Volunteer chef boosts Libyan rebels' flagging morale

Volunteer chef boosts Libyan rebels' flagging morale

But volunteer caterer Adel, imperturbable even after a long drive to the front, parked his car and distributed cups of rice.

Around him, rebels raised their arms and cried: "Allahu Akbar", forgetting the jet for a moment, even as it disappeared back into the west.

Adel Kablan, a 41-year-old father-of-five had just made the 330-kilometre (190-mile) round trip from Benghazi, headquarters of the revolt in eastern Libya, to bring rebels food his family had cooked early in the morning.

In the distance, a miasmic black smoke cloud billowed from Ras Lanuf's bombed oil depots. Libyan military units loyal to leader Moamer Kadhafi retook the town on Thursday after a fierce battle with the insurgents.

Kadhafi's forces have been making daily progress, pushing back the rebels with bombs, rockets and mortars.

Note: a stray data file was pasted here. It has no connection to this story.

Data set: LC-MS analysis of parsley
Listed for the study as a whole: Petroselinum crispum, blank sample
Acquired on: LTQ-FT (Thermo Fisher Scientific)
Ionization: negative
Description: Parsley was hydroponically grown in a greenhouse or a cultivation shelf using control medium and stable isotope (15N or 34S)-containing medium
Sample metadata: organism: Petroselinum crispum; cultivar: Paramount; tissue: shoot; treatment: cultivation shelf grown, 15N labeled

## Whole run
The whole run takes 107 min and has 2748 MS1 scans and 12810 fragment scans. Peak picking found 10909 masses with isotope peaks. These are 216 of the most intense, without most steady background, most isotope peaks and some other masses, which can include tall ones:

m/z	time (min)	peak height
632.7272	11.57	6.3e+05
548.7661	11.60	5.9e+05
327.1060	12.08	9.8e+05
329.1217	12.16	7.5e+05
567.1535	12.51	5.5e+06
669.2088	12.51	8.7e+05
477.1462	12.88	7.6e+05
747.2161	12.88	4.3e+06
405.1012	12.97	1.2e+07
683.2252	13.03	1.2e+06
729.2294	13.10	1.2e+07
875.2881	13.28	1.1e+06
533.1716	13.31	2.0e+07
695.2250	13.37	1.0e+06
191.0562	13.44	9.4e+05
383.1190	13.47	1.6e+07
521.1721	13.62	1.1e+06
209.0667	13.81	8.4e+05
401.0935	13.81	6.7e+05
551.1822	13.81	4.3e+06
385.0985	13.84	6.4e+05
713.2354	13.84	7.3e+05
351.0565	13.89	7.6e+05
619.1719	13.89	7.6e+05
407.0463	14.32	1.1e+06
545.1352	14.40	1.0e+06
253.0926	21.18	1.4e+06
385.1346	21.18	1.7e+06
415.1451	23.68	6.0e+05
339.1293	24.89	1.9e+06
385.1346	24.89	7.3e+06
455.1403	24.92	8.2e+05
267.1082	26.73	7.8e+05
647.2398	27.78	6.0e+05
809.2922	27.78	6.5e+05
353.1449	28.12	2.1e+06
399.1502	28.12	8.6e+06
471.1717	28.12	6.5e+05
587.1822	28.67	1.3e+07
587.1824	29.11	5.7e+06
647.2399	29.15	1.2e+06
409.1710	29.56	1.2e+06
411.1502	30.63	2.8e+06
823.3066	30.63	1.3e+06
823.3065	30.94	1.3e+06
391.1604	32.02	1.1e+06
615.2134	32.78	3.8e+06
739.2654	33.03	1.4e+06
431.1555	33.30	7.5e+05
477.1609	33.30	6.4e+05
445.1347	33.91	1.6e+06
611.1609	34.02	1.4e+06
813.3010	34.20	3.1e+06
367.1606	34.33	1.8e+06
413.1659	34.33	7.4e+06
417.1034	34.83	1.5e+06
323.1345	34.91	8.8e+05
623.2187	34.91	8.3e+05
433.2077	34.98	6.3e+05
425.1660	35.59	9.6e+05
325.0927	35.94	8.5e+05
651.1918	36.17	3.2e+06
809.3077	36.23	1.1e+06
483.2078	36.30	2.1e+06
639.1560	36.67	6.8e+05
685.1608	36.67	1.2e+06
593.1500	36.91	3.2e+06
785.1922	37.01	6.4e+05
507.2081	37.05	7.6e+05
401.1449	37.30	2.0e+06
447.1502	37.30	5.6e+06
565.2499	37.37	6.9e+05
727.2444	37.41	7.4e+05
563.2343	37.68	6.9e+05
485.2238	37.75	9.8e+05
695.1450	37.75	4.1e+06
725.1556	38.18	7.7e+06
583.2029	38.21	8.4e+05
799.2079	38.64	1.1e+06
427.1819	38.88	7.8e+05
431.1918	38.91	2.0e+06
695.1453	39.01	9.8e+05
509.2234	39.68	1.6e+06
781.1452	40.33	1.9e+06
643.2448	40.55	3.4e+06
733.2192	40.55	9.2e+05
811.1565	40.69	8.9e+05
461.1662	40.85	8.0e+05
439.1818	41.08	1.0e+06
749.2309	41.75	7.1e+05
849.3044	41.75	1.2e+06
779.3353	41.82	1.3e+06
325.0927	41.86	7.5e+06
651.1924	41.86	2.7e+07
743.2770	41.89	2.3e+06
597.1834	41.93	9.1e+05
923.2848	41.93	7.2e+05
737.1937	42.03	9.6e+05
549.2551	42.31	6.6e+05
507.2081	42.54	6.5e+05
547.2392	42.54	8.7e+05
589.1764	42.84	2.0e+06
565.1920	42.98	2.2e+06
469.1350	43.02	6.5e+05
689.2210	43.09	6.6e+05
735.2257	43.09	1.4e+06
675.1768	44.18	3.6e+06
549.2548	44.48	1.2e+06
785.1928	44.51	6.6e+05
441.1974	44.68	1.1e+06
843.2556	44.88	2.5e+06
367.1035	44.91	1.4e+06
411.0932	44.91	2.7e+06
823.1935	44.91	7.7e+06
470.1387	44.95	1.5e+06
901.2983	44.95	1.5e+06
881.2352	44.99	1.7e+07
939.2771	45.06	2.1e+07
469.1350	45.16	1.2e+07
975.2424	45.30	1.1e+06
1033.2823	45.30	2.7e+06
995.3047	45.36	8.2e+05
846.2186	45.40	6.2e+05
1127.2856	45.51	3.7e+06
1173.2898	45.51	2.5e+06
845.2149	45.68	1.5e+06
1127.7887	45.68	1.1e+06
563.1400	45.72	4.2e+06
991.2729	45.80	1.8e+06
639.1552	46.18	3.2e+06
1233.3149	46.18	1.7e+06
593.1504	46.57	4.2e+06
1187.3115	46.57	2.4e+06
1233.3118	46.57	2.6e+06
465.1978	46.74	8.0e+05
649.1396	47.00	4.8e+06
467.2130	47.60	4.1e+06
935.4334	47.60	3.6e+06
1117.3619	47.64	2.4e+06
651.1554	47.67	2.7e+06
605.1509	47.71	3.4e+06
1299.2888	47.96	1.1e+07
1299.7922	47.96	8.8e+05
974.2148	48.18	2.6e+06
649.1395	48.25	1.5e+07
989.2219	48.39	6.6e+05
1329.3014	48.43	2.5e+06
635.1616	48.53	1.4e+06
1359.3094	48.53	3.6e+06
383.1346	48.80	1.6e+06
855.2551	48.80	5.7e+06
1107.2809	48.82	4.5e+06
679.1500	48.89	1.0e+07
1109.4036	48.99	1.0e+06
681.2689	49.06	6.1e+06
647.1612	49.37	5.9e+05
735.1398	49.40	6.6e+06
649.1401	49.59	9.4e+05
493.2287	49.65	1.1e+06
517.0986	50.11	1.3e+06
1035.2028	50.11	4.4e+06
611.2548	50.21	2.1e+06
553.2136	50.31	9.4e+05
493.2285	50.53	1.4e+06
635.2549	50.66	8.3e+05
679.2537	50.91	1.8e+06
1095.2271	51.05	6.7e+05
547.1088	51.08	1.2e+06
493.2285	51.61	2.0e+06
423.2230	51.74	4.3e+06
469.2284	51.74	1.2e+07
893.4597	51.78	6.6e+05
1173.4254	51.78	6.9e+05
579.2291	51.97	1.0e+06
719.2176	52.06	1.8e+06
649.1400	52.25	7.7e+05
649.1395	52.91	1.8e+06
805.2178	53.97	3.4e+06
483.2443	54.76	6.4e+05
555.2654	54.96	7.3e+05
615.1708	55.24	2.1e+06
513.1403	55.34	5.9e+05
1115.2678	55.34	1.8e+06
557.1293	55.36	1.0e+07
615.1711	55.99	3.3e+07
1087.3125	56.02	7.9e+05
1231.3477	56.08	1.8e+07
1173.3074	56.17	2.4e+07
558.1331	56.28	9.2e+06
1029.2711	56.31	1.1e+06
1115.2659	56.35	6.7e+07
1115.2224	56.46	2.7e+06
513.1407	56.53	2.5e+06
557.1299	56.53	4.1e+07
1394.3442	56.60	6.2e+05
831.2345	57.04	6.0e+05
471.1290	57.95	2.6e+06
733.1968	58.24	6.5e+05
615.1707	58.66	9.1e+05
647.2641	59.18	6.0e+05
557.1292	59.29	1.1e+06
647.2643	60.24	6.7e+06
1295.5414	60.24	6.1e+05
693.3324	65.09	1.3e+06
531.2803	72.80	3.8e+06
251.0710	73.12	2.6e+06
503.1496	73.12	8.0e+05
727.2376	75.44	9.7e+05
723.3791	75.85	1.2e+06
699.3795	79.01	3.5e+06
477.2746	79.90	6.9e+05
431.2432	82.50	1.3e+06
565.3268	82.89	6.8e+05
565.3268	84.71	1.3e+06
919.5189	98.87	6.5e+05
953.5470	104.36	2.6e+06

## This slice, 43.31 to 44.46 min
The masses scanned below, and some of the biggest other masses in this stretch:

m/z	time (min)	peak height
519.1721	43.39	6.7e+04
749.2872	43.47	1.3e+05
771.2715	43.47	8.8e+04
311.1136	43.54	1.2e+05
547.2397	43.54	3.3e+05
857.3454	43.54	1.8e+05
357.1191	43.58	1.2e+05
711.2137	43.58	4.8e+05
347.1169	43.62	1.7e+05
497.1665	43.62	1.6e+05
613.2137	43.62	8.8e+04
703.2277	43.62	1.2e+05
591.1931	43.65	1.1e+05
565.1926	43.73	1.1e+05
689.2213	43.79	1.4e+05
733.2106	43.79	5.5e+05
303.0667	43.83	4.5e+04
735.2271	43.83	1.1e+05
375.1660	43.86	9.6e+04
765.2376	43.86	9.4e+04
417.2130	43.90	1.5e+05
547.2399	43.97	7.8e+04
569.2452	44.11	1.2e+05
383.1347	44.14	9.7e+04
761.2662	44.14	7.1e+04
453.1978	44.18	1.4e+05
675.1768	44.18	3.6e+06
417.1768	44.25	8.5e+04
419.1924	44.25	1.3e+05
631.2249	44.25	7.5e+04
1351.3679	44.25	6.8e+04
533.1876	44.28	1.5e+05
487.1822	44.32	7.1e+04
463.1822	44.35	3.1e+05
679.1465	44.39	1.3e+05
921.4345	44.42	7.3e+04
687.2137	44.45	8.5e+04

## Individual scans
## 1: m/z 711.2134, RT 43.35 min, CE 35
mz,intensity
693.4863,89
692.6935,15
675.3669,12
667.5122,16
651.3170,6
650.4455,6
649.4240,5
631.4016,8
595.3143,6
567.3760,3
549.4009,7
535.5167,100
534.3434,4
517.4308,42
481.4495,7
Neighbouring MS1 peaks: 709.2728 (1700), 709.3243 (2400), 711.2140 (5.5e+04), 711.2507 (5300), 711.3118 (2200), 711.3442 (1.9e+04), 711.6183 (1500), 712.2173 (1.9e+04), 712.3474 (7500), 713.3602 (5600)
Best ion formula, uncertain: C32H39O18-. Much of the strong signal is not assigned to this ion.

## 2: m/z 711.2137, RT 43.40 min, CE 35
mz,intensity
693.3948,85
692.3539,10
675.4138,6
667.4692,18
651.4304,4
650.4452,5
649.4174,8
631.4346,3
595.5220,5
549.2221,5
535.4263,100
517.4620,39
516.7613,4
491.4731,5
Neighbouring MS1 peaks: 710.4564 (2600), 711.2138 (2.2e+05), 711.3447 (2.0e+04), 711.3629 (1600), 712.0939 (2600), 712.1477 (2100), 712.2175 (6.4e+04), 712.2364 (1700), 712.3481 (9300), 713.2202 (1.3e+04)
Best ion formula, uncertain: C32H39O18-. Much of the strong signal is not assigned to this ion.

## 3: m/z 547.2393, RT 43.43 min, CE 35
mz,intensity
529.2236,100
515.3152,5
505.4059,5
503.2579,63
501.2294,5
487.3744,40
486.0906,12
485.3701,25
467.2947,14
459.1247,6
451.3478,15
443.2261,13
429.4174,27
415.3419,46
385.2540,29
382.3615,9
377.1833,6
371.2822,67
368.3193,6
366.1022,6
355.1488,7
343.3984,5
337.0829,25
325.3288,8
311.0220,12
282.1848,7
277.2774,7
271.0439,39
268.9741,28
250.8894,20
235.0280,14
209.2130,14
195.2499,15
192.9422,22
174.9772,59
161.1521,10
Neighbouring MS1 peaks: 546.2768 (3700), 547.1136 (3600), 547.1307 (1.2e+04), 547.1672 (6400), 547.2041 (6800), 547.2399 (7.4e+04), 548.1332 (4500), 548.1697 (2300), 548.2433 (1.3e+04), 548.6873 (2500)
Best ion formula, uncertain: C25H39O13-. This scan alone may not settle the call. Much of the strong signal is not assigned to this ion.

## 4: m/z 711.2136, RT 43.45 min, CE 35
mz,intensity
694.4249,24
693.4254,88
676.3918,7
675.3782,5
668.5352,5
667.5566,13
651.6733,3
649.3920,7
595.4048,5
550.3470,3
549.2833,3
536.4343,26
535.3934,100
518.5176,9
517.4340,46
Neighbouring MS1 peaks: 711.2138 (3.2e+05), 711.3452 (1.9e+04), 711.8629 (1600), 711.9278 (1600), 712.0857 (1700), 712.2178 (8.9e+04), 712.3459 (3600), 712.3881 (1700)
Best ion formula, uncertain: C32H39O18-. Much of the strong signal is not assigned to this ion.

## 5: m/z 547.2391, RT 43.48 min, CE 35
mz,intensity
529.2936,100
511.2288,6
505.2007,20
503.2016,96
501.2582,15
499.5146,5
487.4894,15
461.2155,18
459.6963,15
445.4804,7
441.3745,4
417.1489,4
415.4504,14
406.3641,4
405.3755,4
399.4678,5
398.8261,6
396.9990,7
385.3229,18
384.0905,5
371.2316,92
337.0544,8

"It breaks my heart to watch our men in retreat," said Adel, handing a rebel a ration of rice and meat as they fell back from the beleaguered coastal village of Uqayla. "But with God's help, we can turn it around."

Suddenly, a string of eight explosions rocked the desert hard enough to make the stones roll.

Five kilometres away smoke rose from the desert plain. "We were over there this morning, 30 kilometres away, near Ras Lanuf," said 40-year-old Wanis Muftar. "But we had to pull back under the weight of the bombing."

The rebels are facing air strikes and artillery, and their lack of combat experience and training are compounded by the logistical challenge of forming efficient supply lines.
"We are like fingers on the same hand. Adel does not fight with us, but he brings us food every day," said 32-year-old Tariq, while his comrades ate in small groups, sitting in the sand or on the back of their pick-up.

"The first time I came to the front, I saw young fighters eating bread and cheese and drinking water. That's all they had before going into battle. I had to help them, feed them," he said.